By Susan Fraser -October 28,2020
Día de los Muertos is a Mexican holiday rooted in history dating back almost 500 years, with its origins fading into the past like a well-worn skull. But the various features are a little surprising, especially if you didn’t grow up with them. After all, comparing Día de Muertos to an American Halloween is almost drab, even a little boring.
Although it is a Mexican national holiday, it has grown in the American consciousness for decades, it did not explode into a life after death until the 2017 release of the Pixar movie “Coco.” This heartwarming, vibrant film chronicles the story of a young boy named Miguel, who learns that the celebration is more than a party, but the key to a future worth having. The celebration has continued to double in size since.
What Is Día de los Muertos?
On the night of October 31st, it is time to start preparing for the celebration. This is a time to light candles, put out food for departed loved ones, decorate graves, and gather with family and friends. The celebration is most commonly known for the third day, which is called the Day of the Dead.
But in the modern experience, it takes three days. Or more importantly, three nights. The first full day of the holiday is Día de los Angelitos, or the Day of the Little Angels.
This day is reserved for the infants and little children who died. According to tradition, they are so eager to arrive back to the land of the living that their loved ones must light candles for them one day early. This matches up with the Catholic All Saints’ Day.
The Day of the Dead is November 2nd, coinciding with All Souls’ Day. On this night, the spirits of the dead have one day to cross over and visit their living families, receiving offerings while on their visit.
The way that families choose to celebrate it depends on their own traditions. For some, it is a somber holiday with a simple meal and a discussion about lost loved ones. For others, it is a delightful celebration full of color, costumes and dancing. Many families participate in a little of both.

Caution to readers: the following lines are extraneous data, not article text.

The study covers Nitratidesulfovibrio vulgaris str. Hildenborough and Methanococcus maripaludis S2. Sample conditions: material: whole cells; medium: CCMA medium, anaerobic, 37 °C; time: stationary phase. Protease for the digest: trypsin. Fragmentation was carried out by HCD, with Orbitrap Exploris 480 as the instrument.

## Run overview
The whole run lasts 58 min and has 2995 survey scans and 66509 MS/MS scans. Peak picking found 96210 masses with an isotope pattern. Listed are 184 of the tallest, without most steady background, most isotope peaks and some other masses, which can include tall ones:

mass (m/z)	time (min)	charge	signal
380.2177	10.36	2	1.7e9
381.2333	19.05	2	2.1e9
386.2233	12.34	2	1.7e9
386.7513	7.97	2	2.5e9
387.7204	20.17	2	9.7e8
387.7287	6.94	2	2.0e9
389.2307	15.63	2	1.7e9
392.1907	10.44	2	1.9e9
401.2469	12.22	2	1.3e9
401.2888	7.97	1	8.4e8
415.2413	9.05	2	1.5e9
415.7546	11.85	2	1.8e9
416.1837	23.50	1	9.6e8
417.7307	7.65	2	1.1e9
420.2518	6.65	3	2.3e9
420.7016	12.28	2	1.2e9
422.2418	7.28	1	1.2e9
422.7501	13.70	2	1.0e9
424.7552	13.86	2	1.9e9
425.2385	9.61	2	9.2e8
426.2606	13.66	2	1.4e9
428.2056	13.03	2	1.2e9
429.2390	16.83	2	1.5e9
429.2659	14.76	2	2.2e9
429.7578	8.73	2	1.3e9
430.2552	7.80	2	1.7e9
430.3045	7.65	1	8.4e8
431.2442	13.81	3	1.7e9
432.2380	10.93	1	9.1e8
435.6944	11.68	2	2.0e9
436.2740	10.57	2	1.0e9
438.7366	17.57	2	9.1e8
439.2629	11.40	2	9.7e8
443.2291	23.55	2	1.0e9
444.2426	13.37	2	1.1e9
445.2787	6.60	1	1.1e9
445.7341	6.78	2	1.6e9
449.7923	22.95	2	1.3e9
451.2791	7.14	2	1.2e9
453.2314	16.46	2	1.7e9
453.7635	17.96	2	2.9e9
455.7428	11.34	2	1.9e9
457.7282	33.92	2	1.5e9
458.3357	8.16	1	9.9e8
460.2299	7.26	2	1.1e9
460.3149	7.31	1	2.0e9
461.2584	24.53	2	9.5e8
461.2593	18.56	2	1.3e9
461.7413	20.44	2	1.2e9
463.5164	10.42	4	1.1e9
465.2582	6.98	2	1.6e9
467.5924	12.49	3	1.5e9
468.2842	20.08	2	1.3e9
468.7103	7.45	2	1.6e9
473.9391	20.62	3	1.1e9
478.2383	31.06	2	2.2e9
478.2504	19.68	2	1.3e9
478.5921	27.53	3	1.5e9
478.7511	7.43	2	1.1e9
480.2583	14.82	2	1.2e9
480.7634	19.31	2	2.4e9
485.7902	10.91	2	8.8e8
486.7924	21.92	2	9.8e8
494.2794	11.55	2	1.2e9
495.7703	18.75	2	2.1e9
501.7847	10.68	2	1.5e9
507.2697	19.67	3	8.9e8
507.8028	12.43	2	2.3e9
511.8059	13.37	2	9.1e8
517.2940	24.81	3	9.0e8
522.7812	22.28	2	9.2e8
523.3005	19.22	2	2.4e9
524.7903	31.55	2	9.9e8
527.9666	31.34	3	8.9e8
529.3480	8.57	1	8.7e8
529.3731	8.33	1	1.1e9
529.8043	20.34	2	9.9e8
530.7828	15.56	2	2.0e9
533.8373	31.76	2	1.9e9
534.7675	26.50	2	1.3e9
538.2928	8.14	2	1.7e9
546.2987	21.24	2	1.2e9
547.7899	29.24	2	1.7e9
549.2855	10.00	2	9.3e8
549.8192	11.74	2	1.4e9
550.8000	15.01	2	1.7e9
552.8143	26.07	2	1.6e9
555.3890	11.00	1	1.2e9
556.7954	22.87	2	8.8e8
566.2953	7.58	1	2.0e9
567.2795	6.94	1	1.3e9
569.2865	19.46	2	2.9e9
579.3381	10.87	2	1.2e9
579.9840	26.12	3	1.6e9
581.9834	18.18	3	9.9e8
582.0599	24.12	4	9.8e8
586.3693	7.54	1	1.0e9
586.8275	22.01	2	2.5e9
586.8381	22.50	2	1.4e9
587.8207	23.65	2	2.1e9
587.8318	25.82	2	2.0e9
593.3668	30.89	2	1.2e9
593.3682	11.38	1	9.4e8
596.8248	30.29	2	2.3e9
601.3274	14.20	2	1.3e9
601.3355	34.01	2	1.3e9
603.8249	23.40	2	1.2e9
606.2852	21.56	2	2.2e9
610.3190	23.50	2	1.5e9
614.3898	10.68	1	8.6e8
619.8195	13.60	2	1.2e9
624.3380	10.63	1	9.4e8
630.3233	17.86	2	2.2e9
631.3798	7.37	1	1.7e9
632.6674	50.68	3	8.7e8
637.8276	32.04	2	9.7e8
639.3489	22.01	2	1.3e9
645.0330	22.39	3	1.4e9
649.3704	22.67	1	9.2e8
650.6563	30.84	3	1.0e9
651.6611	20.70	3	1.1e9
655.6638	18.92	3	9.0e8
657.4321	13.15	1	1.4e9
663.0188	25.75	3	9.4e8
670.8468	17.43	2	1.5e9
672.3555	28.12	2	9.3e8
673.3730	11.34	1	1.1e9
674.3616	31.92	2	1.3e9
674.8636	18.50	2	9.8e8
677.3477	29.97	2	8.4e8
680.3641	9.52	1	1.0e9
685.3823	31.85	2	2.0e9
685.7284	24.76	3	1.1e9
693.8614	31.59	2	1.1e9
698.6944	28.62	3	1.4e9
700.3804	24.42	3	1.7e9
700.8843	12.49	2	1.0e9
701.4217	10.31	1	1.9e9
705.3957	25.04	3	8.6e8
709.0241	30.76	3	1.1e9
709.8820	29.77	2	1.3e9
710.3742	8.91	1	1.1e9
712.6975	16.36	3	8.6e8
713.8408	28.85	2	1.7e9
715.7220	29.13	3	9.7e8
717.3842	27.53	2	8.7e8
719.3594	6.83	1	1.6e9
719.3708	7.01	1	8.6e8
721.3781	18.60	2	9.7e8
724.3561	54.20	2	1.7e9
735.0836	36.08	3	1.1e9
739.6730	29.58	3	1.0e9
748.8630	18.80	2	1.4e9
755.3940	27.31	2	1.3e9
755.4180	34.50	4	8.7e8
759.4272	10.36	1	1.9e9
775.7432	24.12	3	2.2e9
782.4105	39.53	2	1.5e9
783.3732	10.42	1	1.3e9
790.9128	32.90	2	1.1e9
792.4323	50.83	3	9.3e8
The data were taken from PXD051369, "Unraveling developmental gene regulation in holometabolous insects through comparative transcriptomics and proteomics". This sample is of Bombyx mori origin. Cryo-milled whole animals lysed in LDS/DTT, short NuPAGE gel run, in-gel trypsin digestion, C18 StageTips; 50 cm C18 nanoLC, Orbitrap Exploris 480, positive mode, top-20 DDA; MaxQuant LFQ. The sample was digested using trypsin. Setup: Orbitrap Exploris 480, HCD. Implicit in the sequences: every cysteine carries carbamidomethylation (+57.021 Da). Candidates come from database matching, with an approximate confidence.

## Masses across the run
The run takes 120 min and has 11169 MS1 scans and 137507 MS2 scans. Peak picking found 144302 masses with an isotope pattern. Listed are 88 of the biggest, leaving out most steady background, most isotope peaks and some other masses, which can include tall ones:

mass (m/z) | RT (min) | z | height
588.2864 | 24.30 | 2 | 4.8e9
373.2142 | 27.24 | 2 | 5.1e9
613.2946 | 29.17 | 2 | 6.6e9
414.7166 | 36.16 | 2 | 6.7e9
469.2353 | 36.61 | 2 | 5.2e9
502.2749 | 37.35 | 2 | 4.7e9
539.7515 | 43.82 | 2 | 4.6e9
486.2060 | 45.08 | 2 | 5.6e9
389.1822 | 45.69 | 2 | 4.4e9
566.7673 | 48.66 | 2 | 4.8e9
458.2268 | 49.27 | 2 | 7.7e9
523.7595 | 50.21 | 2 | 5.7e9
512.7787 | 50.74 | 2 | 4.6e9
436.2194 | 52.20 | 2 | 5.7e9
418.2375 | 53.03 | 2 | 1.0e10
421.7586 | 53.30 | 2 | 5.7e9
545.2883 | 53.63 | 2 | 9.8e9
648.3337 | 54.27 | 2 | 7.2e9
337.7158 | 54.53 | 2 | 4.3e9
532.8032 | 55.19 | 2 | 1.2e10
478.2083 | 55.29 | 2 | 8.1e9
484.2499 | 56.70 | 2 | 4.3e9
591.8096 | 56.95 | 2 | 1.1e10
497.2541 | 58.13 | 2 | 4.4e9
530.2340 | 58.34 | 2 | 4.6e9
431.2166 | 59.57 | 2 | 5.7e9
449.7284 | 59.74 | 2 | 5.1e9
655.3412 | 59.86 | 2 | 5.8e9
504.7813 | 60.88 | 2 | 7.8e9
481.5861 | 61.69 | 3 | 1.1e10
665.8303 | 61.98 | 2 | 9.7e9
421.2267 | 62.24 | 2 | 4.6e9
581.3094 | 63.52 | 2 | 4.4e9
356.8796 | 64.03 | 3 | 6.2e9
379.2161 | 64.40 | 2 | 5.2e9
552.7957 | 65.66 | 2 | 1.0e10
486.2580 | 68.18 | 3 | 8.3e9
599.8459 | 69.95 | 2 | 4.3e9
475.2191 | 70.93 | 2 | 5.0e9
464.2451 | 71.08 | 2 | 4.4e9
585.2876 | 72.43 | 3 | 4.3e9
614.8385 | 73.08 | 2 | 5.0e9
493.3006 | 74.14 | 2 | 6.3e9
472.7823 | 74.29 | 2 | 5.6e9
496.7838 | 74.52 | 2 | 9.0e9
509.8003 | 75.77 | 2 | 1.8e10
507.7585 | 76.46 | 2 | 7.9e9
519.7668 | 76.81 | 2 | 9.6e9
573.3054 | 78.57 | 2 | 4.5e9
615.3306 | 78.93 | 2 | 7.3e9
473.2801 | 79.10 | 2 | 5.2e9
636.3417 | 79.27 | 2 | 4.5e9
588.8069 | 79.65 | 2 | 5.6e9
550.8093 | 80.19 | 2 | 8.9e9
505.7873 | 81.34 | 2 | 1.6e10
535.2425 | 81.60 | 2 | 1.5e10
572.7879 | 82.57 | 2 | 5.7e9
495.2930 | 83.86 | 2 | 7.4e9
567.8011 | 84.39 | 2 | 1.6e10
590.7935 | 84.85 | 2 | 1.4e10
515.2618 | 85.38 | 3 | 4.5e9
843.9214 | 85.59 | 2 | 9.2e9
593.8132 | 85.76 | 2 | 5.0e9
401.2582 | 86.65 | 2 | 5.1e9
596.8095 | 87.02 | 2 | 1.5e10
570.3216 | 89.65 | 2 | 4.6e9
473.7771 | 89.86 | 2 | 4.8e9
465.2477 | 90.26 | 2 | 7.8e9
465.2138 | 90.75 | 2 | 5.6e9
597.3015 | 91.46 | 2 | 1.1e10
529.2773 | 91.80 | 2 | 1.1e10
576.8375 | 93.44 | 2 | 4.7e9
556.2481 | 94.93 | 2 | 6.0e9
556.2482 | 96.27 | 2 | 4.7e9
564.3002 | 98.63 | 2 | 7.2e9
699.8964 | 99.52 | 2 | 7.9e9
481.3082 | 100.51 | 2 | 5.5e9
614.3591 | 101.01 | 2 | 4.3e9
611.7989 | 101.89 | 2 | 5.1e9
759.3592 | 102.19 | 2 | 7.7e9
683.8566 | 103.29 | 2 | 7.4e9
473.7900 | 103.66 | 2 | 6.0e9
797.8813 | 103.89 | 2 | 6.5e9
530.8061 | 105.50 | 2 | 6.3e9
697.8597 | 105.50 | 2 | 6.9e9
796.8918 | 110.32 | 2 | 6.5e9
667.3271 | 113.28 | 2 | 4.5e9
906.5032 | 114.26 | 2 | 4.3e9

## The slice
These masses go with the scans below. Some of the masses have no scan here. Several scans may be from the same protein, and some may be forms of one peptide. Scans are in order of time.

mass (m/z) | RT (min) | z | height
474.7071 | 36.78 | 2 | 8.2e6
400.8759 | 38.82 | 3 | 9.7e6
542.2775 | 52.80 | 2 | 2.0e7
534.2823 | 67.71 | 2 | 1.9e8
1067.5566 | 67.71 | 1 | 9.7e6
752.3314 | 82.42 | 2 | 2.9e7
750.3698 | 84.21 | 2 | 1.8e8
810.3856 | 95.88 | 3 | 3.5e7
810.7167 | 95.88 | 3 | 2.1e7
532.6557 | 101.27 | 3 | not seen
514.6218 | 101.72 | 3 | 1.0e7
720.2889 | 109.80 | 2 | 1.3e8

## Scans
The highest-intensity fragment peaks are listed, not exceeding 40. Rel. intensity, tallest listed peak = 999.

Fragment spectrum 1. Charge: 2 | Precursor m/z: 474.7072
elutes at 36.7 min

Día de Muertos History
We can see Día de los Muertos as an ancient holiday on its own, but its origins are earlier. Colonization tends to wreak havoc on the records of Indigenous peoples’ beliefs and history. As such, a lot of people know only what the Spanish Conquistadors observed with their lack of knowledge about the traditions and a poor understanding of the language. As such, historians suspect that the celebration dates back up to three thousand years ago.
Experts do know that when the Spanish arrived in Central America in the 16th Century, they found a fascinating month-long celebration dedicated to Mictecacihuatl, the goddess of the dead. According to the tradition, this goddess was responsible for the land of the dead and the creation of new life.
All throughout the year, she and her husband would gather bones from people who had died. Once a year, she would come back to the land of the living to provide new life for them. This celebration took up the whole of the ninth month of the Aztec calendar, typically celebrated in what would now be called July or August.
When the Spanish arrived, they brought Catholicism to their new colonies. As part of the bargain, they were somewhat willing to accept the previous traditions of the Indigenous peoples of the area. Of course, this came with several adaptations.
For example, this celebration would no longer happen in midsummer, nor would it last a month. Instead, it would be limited to the three days covering the Catholic All Hallows’ Eve, All Saints’ Day and All Souls’ Day. While certain aspects of the tradition reflect this cultural shift, others show how the vibrant spirit of the indigenous people persisted.
Día de Los Muertos Traditions
Part of the reason we are so taken with Día de los Muertos is the rich traditions celebrated each year. If you grew up with an American Halloween, this holiday is both bright and mysterious. And yet, the Day of the Dead resembles Halloween in only a couple of superficial ways. By looking at the traditions and the history behind them, we can see why this is such a beloved celebration for millions worldwide.
What is an Ofrenda?